Engines & Power Electronics : Motors

Engines & Power Electronics Portfolios


New Rotor Magnet Configuration Delivers Greater Efficiency at a Lower Price

UW–Madison researchers have developed a streamlined sinusoidal rotor magnet design for interior permanent magnet machines.

By altering the classic rectangular block design for embedded magnet stacks in favor of a sinusoidal, axially varied orientation, researchers have increased the efficiency of rotors in IPMMs in a twofold fashion: Not only does this new design reduce the amount of magnet material necessary for rotor production, but it also provides an optimized distribution of flux that significantly reduces torque pulsation and spatial harmonics. The new design is easy to manufacture and is complementary to rotors already in existence.

Axial Flux-Switching Permanent Magnet Machine for High Speed Operation

UW–Madison researchers have developed a new axial FSPM machine that can be run at high speed with less fundamental frequency required, therefore overcoming one of the largest barriers to adoption. The new design features innovative axial flux topologies with offset rotor and/or stator structures.

Induction-Type Electrostatic Machine Improves Torque Profile, Design Flexibility

UW–Madison researchers have developed a versatile new design for large-scale electrostatic machines. The new design simplifies manufacturing by eliminating plates in favor of interdigitated pegs immersed in dielectric fluid. Concentric conducting ‘sleeves’ fit around/in between the rows of pegs and are used to shape the electrostatic field, reduce drag and improve torque characteristics and mechanical strength. Unlike conventional designs, torque is produced from electrostatic induction.

New Electrostatic Motor Design Simplifies Manufacturing

UW–Madison researchers have developed a versatile design for large-scale electrostatic machines. The new design features circular rows of pegs attached to plates and immersed in dielectric fluid. The pegs come in and out of alignments as the plates rotate. The shape, length and positioning of the pegs can be varied as needed to achieve higher torque.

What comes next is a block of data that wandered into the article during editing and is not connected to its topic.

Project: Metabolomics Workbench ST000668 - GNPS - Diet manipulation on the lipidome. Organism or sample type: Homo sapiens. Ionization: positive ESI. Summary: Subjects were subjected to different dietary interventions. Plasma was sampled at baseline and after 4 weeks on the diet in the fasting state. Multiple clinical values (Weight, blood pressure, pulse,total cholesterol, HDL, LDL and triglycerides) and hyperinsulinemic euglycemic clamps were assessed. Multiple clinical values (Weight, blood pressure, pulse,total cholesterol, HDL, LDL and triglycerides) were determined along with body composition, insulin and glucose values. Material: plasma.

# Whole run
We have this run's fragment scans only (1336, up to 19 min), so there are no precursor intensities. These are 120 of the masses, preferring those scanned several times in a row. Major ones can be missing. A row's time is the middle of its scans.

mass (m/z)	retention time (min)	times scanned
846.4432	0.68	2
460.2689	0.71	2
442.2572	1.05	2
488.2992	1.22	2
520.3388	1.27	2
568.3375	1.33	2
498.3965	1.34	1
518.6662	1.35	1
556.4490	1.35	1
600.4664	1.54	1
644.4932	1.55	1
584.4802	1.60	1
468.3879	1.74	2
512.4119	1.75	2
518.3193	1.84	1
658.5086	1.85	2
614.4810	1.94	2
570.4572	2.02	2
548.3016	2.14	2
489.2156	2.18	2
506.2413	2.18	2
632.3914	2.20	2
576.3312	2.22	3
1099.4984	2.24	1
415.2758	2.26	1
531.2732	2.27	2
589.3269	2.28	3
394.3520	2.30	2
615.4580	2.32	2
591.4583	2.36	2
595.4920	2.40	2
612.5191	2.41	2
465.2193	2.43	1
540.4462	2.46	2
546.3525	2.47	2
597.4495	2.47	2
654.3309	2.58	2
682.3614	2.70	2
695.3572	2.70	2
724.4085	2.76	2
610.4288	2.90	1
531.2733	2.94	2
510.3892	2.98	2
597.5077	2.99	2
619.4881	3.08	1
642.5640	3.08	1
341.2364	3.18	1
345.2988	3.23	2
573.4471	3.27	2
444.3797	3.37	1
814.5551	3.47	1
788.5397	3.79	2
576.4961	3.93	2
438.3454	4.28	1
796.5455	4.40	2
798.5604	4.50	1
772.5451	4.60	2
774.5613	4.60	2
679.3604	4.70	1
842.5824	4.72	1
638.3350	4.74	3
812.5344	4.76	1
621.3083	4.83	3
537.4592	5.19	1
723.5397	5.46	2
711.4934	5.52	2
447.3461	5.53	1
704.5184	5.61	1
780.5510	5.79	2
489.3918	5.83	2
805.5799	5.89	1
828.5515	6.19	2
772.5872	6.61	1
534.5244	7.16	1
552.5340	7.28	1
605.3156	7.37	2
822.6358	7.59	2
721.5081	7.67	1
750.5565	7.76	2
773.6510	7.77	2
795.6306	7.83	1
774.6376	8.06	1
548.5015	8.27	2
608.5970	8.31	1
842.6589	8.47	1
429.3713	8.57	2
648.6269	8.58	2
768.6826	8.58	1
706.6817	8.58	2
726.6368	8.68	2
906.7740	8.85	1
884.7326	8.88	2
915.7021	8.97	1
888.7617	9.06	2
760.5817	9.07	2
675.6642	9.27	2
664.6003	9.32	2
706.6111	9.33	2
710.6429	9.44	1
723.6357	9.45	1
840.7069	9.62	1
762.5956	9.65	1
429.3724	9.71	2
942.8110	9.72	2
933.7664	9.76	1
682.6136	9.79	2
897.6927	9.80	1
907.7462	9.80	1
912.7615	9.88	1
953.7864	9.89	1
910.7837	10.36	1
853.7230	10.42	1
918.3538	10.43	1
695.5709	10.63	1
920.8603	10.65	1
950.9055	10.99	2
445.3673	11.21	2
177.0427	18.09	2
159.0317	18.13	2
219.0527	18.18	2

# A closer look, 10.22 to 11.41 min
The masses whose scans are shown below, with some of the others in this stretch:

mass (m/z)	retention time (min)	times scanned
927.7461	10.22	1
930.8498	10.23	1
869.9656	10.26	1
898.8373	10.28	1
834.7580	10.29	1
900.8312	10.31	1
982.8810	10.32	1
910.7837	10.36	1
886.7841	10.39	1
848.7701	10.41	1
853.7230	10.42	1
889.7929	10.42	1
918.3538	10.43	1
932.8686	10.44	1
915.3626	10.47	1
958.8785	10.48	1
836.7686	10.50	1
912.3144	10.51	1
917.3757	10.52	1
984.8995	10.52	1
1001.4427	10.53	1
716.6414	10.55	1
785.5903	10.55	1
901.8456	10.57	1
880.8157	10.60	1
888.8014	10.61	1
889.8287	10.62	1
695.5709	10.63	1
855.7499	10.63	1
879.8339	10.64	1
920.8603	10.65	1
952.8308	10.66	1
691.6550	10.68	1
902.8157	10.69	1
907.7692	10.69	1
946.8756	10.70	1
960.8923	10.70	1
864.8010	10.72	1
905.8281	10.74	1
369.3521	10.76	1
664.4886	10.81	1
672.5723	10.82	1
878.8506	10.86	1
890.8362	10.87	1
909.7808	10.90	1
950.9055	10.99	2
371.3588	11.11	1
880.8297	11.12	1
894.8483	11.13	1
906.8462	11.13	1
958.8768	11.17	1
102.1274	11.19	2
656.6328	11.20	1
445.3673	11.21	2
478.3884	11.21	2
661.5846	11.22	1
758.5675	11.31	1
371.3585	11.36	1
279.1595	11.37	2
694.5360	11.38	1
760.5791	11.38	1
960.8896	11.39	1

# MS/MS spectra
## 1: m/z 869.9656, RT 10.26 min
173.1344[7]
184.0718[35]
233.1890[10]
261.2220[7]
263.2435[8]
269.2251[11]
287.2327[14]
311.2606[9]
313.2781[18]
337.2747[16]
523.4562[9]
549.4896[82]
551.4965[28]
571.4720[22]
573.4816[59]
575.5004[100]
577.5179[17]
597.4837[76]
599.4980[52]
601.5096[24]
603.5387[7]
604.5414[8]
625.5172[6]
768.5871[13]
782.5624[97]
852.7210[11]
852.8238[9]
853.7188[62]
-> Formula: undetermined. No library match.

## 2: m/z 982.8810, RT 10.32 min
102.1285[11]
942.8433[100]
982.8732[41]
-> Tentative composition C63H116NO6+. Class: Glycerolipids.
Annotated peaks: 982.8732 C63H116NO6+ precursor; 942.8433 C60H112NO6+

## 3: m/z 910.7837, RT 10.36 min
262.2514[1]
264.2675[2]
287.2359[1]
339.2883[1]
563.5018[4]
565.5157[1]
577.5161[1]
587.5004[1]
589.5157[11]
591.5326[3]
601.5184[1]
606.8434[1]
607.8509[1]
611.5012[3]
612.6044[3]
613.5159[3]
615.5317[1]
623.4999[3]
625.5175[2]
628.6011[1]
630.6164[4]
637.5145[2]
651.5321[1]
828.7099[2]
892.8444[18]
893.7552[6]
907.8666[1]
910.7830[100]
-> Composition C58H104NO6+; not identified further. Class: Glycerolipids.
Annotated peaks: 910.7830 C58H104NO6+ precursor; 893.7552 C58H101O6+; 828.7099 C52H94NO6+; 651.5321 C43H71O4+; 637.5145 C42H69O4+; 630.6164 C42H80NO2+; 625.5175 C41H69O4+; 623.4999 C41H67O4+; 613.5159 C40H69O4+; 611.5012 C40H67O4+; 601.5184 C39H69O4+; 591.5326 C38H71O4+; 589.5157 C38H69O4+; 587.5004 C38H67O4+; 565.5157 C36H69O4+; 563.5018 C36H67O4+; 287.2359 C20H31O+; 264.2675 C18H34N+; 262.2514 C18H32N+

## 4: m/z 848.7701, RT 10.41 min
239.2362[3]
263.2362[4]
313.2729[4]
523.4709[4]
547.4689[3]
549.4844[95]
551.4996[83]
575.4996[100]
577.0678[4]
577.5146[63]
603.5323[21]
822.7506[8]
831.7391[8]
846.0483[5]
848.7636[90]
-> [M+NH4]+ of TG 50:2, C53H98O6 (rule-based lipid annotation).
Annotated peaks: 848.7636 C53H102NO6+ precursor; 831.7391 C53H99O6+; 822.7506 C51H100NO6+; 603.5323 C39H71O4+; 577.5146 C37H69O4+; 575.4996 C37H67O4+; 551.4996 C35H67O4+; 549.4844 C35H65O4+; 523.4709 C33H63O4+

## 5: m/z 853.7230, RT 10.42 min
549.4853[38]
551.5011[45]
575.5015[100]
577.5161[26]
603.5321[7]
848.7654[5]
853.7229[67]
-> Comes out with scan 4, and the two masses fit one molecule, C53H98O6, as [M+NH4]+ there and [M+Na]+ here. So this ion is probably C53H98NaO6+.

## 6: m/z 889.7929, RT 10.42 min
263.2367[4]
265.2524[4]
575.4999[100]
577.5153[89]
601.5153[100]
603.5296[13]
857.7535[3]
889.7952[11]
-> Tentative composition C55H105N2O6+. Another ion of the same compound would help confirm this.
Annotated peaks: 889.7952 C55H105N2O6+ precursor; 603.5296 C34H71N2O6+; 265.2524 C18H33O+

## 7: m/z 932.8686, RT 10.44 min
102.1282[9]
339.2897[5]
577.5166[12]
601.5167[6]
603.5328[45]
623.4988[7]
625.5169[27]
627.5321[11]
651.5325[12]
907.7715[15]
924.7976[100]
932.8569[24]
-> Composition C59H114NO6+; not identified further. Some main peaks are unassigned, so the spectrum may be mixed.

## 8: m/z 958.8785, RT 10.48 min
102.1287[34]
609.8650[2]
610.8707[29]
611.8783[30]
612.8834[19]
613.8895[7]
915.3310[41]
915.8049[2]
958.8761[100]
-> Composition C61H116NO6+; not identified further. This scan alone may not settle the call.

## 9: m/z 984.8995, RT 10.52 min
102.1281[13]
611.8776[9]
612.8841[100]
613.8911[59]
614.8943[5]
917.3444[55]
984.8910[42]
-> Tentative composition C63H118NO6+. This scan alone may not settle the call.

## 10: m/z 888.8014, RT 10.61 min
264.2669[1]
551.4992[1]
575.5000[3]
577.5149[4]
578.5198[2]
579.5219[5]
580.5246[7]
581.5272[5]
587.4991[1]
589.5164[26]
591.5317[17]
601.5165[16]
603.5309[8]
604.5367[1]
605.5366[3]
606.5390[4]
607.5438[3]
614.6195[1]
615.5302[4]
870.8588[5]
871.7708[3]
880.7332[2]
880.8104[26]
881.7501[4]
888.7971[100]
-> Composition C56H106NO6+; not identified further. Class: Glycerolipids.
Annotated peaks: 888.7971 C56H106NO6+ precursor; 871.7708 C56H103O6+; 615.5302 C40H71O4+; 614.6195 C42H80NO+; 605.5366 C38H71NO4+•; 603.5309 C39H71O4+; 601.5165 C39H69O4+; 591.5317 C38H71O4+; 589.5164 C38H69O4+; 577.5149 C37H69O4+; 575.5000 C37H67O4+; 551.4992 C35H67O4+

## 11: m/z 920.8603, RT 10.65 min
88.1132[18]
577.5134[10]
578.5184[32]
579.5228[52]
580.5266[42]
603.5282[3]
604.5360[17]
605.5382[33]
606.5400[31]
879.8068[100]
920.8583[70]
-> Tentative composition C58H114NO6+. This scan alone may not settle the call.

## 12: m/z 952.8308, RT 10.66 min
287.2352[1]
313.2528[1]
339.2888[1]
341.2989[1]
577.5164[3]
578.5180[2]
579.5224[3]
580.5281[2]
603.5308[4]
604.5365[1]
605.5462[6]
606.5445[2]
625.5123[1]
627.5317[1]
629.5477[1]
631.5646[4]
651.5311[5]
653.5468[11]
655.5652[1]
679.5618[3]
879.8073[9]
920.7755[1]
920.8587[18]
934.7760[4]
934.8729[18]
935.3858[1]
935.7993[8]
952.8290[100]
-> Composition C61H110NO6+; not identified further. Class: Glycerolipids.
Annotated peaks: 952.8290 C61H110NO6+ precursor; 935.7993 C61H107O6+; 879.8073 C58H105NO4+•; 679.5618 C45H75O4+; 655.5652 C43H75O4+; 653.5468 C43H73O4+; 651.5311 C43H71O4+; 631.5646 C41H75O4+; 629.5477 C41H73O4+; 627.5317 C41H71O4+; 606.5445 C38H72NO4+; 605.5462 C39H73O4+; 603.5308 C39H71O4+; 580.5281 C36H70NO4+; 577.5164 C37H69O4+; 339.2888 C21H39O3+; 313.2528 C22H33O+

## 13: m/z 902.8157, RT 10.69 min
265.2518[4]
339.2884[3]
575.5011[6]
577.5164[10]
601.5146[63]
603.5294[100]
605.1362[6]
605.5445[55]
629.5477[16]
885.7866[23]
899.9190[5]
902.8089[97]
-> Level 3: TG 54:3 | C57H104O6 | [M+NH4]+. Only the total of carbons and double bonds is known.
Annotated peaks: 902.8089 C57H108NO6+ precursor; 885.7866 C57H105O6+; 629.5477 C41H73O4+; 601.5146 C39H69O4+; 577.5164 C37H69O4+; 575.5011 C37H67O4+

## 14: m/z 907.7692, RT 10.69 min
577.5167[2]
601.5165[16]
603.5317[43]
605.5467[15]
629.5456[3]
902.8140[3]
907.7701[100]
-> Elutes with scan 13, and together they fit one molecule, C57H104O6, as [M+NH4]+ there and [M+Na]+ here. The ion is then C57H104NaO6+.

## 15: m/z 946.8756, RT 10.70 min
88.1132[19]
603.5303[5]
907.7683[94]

Motor for Electric Vehicles Solves Load/Loss Tradeoff

UW–Madison researchers have developed a new IPM design methodology that offers a solution to conventional performance tradeoffs.

The new design features variable flux linkage characteristics to reduce iron and copper loss under low and high load conditions, respectively. The design does not compromise torque capability and exploits flux leakage already present in every PM machine. In other words, compared to previous IPMs, this technology is able to convert a weakness into an advantage.

More specifically, the rotor geometry is designed such that flux leakage can be shifted to cross the air gap and become desirable flux linkage when stator current is applied. It can be increased or decreased as needed based on load conditions.

Lower Cost Motor for Electric Vehicles

Building on their work, the researchers have developed an improved FI-IPM machine and control method. The new design employs thin, low-coercivity magnets and allows re-magnetization using the stator winding and system power control. Magnetic force is reduced, and voltage is limited in high-rotation zones in which normal motors require flux weakening control. Re-magnetization is performed in zones that require low rotation and high torque, and the desired magnetic flux is obtained in the magnets.

Flux-Switching Permanent Magnet Machine for High Speed Operation